The report points out that about two billion people depend on agriculture sector for their livelihoods. It said that farmland degradation reduced crop and livestock yields. The UNEP and FAO said in the report that soil erosion affected about one-fifth of farmlands worldwide and is estimated to have increased by 25 per cent between 2001 and 2012. It pointed out that land degradation could reduce global food productivity by 12 per cent, causing food prices to soar by up to 30 per cent by 2040. The report underlines that about 12 million hectares of severely eroded croplands in the European Union affected an annual loss in agricultural productivity of 1.25 billion euros.


In the report, the authors say that about 420 million hectares of forest have been lost since 1990. “Member States are not on course to meet pledges to increase the overall amount of woodland by three per cent by 2030,” FAQs Forestry Division director Mette Wille said. The report finds that on average of 122 million hectares of forests are affected by fires, pests, diseases, invasive species drought and adverse weather events every year.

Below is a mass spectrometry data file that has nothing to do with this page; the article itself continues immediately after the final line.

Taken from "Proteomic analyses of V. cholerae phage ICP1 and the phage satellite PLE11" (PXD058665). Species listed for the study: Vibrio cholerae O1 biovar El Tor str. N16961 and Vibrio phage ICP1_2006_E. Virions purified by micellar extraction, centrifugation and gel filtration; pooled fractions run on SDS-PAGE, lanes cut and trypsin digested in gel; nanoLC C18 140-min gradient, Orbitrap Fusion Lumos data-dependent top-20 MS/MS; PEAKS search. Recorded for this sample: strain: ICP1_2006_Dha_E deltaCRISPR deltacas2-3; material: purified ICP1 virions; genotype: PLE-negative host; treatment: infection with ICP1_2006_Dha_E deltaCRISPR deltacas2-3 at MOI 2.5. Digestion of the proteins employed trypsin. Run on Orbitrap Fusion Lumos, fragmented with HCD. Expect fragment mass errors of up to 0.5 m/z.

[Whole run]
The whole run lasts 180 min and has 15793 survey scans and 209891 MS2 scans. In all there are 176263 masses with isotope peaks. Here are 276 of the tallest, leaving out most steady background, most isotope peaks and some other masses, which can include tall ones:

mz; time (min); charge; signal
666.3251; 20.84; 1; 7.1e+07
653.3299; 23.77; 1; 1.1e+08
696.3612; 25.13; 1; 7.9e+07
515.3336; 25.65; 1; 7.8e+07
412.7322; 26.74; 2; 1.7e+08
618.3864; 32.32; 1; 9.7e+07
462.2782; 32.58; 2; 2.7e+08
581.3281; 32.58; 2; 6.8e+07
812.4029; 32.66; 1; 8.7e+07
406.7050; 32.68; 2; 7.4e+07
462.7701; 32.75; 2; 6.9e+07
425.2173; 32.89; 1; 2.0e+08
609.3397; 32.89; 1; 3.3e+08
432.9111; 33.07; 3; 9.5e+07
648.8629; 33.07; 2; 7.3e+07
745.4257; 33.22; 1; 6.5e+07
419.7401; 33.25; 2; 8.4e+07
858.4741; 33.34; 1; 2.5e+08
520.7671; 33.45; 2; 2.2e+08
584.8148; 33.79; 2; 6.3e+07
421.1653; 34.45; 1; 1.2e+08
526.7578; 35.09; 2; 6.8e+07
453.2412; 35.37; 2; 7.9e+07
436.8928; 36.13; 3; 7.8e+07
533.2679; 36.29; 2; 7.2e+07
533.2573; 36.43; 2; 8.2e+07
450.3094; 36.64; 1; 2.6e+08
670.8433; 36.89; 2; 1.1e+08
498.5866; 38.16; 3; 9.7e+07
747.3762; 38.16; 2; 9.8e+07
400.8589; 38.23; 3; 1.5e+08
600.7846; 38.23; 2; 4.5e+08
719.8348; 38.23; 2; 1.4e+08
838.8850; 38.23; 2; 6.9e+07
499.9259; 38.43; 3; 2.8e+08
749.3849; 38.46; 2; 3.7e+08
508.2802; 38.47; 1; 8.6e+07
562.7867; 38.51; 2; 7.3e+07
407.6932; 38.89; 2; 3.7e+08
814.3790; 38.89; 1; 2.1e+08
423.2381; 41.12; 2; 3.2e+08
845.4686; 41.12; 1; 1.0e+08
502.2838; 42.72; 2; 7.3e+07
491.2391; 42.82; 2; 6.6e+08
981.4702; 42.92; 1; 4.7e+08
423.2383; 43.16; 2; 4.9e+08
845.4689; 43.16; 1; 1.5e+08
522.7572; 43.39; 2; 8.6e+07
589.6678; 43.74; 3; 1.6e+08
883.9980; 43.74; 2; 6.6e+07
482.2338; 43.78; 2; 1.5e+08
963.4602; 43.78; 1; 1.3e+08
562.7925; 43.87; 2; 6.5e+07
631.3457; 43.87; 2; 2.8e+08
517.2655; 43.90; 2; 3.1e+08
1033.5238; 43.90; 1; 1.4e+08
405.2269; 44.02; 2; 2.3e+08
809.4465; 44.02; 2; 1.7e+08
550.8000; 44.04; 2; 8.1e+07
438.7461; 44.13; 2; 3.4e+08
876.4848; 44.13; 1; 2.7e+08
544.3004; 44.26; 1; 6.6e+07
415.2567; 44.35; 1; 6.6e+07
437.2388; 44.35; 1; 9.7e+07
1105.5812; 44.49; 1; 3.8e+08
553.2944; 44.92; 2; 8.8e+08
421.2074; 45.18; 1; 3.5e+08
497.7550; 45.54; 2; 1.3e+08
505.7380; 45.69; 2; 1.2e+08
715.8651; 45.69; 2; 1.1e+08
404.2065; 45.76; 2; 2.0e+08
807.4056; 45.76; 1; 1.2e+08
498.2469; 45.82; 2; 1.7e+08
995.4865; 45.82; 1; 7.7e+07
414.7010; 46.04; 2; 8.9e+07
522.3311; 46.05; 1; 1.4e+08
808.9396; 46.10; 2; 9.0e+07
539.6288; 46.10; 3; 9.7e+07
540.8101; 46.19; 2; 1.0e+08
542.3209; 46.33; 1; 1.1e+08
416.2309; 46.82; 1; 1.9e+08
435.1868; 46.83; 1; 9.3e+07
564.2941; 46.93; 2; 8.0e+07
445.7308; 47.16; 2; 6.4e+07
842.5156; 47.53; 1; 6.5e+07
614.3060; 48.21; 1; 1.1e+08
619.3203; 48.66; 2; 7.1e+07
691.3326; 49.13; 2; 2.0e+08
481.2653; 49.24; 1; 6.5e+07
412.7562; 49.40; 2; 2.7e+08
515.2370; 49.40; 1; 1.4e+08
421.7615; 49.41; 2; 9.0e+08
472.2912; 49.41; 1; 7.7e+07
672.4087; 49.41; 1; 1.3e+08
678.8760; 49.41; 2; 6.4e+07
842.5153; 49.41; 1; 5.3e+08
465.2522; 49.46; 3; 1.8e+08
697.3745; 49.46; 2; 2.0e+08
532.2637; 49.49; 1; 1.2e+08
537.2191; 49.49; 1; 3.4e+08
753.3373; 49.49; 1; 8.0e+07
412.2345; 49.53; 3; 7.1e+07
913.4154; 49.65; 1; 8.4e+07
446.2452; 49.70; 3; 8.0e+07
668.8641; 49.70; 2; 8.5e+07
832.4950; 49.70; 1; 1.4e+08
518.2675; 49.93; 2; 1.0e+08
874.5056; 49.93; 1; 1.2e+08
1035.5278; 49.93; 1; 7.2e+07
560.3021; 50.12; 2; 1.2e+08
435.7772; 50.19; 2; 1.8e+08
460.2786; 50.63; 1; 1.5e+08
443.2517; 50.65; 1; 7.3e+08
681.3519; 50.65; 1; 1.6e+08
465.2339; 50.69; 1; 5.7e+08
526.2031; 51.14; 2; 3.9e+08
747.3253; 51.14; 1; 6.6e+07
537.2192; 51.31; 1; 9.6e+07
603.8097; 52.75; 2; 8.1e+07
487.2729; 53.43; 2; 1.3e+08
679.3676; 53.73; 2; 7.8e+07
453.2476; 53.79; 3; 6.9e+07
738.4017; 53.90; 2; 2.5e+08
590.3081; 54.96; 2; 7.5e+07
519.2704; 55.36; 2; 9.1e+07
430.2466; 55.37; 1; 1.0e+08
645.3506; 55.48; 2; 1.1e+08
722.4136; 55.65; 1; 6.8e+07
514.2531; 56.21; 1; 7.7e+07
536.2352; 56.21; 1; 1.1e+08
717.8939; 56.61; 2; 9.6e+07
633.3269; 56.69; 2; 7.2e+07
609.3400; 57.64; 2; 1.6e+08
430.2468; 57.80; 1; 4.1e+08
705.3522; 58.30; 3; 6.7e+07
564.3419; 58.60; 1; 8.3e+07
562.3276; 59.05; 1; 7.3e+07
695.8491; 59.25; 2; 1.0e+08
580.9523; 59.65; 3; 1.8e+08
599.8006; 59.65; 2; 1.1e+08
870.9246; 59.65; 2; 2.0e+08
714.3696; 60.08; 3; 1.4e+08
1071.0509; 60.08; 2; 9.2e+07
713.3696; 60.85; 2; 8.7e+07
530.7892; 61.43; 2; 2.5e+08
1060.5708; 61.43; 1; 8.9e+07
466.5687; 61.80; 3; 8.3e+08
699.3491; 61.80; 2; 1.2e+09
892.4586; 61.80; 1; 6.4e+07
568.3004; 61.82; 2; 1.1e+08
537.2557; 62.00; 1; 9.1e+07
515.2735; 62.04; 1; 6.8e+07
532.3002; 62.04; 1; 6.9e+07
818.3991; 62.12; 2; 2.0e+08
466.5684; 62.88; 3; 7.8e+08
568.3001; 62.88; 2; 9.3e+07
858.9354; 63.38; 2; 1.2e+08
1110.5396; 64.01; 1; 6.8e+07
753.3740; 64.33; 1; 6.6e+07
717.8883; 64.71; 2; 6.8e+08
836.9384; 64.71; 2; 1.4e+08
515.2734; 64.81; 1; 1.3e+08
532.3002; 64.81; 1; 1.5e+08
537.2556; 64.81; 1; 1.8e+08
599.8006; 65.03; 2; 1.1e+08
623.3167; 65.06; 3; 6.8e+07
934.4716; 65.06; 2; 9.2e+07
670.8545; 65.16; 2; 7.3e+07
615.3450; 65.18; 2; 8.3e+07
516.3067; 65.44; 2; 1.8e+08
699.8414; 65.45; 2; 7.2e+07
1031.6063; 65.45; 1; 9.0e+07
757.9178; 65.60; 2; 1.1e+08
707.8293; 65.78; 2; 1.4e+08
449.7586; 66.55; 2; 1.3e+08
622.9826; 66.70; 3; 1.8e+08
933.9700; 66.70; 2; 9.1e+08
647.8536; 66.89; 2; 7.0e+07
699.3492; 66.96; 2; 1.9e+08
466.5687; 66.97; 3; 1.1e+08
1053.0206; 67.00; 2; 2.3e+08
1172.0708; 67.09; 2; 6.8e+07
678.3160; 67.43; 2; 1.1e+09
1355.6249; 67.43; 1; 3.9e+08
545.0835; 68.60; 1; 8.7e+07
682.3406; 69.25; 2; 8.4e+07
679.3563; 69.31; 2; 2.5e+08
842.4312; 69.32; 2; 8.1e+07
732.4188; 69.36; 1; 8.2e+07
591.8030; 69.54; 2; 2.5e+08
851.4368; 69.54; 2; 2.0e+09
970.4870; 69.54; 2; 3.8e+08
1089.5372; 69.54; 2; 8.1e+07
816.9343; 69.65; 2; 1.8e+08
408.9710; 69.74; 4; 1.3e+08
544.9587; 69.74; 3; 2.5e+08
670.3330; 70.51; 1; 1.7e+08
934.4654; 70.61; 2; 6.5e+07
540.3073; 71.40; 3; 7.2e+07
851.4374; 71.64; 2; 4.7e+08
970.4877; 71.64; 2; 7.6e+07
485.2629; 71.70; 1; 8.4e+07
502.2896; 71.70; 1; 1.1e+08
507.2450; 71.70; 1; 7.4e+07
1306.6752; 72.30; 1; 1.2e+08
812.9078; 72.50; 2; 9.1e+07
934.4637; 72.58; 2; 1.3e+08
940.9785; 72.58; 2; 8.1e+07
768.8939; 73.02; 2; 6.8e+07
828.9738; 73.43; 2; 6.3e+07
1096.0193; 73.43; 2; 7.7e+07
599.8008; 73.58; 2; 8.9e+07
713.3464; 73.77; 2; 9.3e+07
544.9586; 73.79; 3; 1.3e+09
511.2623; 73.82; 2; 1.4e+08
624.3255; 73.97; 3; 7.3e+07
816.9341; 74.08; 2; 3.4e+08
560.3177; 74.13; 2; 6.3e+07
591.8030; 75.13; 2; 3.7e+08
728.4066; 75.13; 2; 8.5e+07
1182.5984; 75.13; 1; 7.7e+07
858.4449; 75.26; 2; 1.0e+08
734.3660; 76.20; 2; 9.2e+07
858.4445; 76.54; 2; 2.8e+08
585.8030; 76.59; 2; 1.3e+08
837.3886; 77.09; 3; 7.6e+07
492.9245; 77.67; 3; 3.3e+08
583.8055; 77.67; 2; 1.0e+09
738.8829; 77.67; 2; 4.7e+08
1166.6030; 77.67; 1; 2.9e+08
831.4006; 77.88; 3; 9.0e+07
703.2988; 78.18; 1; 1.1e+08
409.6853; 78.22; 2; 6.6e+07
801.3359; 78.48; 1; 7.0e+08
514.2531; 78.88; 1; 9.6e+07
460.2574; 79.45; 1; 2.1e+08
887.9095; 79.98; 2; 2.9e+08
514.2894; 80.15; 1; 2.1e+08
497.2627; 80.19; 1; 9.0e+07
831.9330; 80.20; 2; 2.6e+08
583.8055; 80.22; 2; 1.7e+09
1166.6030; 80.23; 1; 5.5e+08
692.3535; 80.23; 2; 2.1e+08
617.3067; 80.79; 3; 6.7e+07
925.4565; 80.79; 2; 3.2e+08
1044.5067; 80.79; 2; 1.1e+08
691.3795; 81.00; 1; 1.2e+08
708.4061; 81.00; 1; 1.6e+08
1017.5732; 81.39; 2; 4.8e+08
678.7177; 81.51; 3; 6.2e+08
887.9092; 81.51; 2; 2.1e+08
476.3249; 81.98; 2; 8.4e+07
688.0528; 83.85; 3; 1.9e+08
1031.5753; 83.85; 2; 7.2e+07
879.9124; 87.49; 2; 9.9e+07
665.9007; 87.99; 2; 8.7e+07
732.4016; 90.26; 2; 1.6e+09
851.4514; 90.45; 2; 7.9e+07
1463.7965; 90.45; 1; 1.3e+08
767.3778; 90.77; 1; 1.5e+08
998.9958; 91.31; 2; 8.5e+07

Since 1900, 64-71 per cent of wetlands have been lost. The rate of wetland loss in Europe slowed and remained low in North America since 1980s. However, it remained high in Asia due to large-scale and rapid conversion of coastal and inland natural wetlands.


The report mentions that Agriculture cleared or transformed about 70 per cent of grasslands across the world. Almost half of grasslands in Europe had a “bad conservation”. Degradation of grasslands and savannahs threaten the culture and livelihoods of indigenous and ethnic minority communities.


Over the past 200 years, floods due to glacial lake outbursts alone have caused at least 400 deaths in Europe, 5700 in South America and 6,300 in Asia. The number of new glacial lakes is increasing with climate change. Changes in snow and glaciers affect run-off in some river basins, in turn affecting local water resources and agriculture.